Tailwind heaven: Moroccan one-day race tops 56km/h average speed

Strong Saharan winds propel riders at Grand Prix Sakia El Hamra

UAE rider leads the pack in the 2018 Dubai Tour
Ahmed Al Mansoori leads the breakaway in the 2018 Dubai Tour.
(Image credit: Getty)

Moroccan 1.2 race Grand Prix Sakia El Hamra was ridden at full tilt on Thursday, with the winner recording an astonishing average speed in excess of 56km/h. 

UAE-born Ahmed Al Mansoori claimed the honours on the day, completing the 140km course at 56.187km/h (34.91mph) and finishing in under two and a half hours.

The race, held on one road between the cities of Laayoune and Boujdour, counted just over 300m of elevation gain. It was also characterised by strong winds as the peloton hurtled south along the Western Sahara coastline.

“Crosswind made it a fast and hectical race,” wrote German team Embrace The World in an Instagram story. 

Dutch rider Jarri Stravers, who finished eleventh, titled his Strava file “fastest race ever”, adding “sun, sea, sand and wiiiiinds” in his race description.

Despite the breakneck speed of the Moroccan GP, it is still only the second fastest race so far this season. That title is held by stage eight of July’s Vuelta Ciclista a Venezuela, in which Team Corratec’s Stefano Gandin averaged 56.799km/h over 105km.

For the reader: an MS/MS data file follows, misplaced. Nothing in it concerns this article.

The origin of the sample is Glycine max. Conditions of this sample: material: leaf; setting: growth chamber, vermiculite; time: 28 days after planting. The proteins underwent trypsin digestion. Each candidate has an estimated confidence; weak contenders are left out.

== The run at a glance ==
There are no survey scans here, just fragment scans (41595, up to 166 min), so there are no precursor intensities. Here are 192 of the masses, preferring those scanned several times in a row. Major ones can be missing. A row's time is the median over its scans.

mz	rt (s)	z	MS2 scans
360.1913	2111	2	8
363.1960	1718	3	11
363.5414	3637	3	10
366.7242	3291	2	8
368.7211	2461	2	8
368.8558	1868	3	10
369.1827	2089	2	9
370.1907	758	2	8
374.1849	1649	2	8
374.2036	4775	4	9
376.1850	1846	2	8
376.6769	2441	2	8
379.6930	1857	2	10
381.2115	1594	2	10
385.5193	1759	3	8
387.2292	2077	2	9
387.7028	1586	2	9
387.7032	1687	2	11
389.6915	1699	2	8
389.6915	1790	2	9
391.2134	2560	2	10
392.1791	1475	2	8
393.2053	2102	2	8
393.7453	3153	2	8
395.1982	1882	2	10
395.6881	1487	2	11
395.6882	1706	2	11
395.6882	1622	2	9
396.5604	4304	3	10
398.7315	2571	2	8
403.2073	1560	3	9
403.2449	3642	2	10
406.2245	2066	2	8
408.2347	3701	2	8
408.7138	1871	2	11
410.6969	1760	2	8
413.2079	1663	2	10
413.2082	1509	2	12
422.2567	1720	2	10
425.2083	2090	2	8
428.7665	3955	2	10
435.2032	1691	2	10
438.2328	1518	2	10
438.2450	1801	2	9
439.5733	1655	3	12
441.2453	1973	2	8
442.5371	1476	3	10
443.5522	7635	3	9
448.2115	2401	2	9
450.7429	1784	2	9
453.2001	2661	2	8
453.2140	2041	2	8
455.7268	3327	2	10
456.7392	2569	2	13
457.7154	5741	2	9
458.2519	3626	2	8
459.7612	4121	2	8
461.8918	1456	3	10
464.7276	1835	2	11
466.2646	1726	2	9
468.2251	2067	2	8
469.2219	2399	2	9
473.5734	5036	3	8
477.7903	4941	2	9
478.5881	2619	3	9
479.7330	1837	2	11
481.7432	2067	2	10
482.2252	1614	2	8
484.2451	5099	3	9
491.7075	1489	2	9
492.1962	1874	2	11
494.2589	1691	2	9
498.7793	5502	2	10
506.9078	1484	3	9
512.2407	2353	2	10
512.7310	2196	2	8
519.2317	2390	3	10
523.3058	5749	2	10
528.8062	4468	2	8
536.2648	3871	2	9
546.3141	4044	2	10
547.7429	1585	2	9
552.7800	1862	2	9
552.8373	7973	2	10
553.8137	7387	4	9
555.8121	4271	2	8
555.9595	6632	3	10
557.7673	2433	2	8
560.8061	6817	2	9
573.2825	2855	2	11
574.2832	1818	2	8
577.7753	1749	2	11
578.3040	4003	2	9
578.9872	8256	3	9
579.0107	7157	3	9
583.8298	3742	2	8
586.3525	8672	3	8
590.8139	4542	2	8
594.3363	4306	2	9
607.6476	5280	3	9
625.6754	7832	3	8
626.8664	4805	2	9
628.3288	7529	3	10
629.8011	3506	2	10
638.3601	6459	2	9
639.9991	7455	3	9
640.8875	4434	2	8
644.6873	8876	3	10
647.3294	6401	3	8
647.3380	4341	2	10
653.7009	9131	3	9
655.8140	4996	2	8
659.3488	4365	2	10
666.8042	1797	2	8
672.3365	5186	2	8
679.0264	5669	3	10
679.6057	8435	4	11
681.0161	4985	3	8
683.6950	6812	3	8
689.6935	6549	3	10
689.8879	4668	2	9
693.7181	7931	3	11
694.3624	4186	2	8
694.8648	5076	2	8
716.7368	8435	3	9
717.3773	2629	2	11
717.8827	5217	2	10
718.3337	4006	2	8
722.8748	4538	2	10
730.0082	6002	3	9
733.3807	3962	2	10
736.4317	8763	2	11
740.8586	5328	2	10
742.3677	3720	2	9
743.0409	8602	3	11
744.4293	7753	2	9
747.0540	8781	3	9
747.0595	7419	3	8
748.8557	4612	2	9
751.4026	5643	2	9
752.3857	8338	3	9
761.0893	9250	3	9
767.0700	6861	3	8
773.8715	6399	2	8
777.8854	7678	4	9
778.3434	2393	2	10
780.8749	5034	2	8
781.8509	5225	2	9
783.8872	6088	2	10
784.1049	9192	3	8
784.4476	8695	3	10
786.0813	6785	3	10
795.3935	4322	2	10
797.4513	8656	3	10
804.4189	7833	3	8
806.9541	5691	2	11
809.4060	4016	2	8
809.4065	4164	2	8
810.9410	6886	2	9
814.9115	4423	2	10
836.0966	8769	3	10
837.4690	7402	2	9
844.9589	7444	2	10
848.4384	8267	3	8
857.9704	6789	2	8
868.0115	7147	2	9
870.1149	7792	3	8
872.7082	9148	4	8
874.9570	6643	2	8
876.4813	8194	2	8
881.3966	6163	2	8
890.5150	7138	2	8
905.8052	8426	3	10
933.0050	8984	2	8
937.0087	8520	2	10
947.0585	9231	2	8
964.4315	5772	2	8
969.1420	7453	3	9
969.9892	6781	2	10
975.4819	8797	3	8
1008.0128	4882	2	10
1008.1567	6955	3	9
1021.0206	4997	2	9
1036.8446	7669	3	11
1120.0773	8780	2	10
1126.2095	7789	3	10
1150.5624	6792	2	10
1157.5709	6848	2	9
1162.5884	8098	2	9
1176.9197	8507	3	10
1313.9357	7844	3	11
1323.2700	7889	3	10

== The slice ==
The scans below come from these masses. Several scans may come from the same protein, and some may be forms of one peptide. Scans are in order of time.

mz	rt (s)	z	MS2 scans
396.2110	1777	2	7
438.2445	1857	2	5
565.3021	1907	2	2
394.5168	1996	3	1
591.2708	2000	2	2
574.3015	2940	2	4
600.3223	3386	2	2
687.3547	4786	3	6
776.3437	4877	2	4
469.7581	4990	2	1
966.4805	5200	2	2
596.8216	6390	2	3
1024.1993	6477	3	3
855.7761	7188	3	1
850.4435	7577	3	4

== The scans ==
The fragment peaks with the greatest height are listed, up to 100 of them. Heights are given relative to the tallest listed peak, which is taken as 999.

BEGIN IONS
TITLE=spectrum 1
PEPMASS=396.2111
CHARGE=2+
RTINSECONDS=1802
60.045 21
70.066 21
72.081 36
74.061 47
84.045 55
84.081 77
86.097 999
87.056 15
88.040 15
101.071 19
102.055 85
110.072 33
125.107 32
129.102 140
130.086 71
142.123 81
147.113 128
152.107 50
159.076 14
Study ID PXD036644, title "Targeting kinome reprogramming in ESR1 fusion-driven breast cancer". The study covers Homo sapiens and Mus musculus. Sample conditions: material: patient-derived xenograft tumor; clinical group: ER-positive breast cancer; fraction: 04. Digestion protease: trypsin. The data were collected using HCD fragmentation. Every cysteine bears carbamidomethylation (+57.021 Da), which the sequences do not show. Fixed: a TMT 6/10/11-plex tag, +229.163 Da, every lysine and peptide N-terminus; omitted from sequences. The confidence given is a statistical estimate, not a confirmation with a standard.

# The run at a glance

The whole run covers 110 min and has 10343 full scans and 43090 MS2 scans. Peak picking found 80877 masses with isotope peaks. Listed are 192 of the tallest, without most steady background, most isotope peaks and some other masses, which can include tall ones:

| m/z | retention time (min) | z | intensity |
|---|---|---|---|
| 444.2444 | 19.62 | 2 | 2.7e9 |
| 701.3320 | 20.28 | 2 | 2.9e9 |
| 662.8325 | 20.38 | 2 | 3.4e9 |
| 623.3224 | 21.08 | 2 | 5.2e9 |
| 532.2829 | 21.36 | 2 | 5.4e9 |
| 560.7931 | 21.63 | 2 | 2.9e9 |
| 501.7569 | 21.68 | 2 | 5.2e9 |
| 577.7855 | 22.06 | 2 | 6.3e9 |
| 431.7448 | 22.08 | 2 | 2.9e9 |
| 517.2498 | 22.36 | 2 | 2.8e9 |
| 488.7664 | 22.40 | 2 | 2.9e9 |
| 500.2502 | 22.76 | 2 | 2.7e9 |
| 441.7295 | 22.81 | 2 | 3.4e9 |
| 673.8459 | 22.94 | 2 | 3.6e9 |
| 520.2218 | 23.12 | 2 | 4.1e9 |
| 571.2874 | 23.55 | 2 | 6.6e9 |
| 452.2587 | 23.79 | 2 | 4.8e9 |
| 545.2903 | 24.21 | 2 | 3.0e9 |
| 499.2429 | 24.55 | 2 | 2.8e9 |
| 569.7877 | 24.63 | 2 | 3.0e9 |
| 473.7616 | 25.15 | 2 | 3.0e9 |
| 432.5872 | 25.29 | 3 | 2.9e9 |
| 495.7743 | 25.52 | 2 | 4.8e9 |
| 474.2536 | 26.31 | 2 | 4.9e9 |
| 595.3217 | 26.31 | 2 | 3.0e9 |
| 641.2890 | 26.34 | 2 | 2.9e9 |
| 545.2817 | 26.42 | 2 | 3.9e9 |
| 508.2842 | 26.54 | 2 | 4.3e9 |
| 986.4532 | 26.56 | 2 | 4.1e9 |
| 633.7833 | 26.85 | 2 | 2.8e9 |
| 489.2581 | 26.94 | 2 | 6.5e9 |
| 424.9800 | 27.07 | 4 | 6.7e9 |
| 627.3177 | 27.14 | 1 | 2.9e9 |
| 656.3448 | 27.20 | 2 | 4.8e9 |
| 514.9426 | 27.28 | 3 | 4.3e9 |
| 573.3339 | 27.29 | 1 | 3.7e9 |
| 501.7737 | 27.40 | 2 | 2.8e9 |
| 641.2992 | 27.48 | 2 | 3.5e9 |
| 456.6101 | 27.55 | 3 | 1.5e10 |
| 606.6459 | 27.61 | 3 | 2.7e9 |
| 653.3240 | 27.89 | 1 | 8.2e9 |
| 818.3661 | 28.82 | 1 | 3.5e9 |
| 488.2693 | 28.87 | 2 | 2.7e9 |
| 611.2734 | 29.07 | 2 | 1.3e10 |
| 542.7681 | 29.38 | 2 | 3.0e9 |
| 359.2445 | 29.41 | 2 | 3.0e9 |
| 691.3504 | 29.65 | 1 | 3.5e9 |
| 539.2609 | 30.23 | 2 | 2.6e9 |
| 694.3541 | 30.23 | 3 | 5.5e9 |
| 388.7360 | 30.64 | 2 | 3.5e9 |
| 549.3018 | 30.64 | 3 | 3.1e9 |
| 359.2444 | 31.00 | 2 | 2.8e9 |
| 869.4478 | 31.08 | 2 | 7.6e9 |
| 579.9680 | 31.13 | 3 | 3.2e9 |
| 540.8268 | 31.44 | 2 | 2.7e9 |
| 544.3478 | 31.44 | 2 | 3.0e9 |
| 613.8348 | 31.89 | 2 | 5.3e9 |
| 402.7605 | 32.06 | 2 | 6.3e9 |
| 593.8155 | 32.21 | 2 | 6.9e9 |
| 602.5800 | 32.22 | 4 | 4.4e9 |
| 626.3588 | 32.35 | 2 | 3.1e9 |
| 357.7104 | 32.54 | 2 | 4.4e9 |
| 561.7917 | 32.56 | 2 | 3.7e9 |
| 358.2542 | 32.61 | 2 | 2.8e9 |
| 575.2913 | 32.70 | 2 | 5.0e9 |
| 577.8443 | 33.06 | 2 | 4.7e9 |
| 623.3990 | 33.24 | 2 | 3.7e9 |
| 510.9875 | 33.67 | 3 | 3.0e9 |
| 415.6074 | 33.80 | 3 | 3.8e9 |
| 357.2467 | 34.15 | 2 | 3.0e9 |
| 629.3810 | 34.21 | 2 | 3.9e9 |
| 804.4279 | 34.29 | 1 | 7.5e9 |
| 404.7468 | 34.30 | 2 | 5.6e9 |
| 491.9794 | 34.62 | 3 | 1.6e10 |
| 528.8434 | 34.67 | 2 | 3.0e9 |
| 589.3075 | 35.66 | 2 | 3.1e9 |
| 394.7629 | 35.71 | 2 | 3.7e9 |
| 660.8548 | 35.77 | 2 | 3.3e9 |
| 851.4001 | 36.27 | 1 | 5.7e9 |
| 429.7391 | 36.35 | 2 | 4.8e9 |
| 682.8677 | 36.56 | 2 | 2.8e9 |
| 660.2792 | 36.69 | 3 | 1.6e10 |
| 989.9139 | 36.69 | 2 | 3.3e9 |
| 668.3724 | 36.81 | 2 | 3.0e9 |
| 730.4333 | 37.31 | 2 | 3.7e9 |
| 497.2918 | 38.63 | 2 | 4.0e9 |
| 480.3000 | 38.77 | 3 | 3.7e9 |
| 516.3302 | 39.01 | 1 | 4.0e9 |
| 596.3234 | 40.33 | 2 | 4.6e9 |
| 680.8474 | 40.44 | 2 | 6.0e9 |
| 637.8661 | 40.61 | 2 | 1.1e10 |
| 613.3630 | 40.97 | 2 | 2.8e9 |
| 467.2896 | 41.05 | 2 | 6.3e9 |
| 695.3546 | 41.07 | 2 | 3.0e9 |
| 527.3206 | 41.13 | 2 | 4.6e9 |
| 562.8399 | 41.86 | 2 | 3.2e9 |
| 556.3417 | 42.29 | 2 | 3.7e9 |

The current record for the fastest race longer than 200km, also known as the Ruban Jaune, is held by former world champion Philippe Gilbert. The Belgian became the first person to beat the 50km/h benchmark in 2019, benefitting from a strong tailwind on stage 17 of the Vuelta a España to clock an average speed of 50.63km/h. 

Speaking after the race, Gilbert said: “I think it’s a stage that will stay in the history books because of the way we rode.

"At some point we were doing 75km/h on the flat," he added. "I had a 54x11 and I was spinning all the time. In 17 years as a pro, I don’t think I’ve ever done that. It was really, really crazy."

The Ruban Jaune has been won more often than not at Paris-Tours thanks to the French one-day race's direction and helpful October winds blowing the race along.

Although there is no official record for the fastest road race, Tom Boonen once bettered all of the above mentioned speeds at the Tour of Qatar, travelling at 56.816km/h on the fourth stage of the race’s 2014 edition. “I have never seen a stage this fast,” Trek Factory Racing DS Dirk Demol said at the time. 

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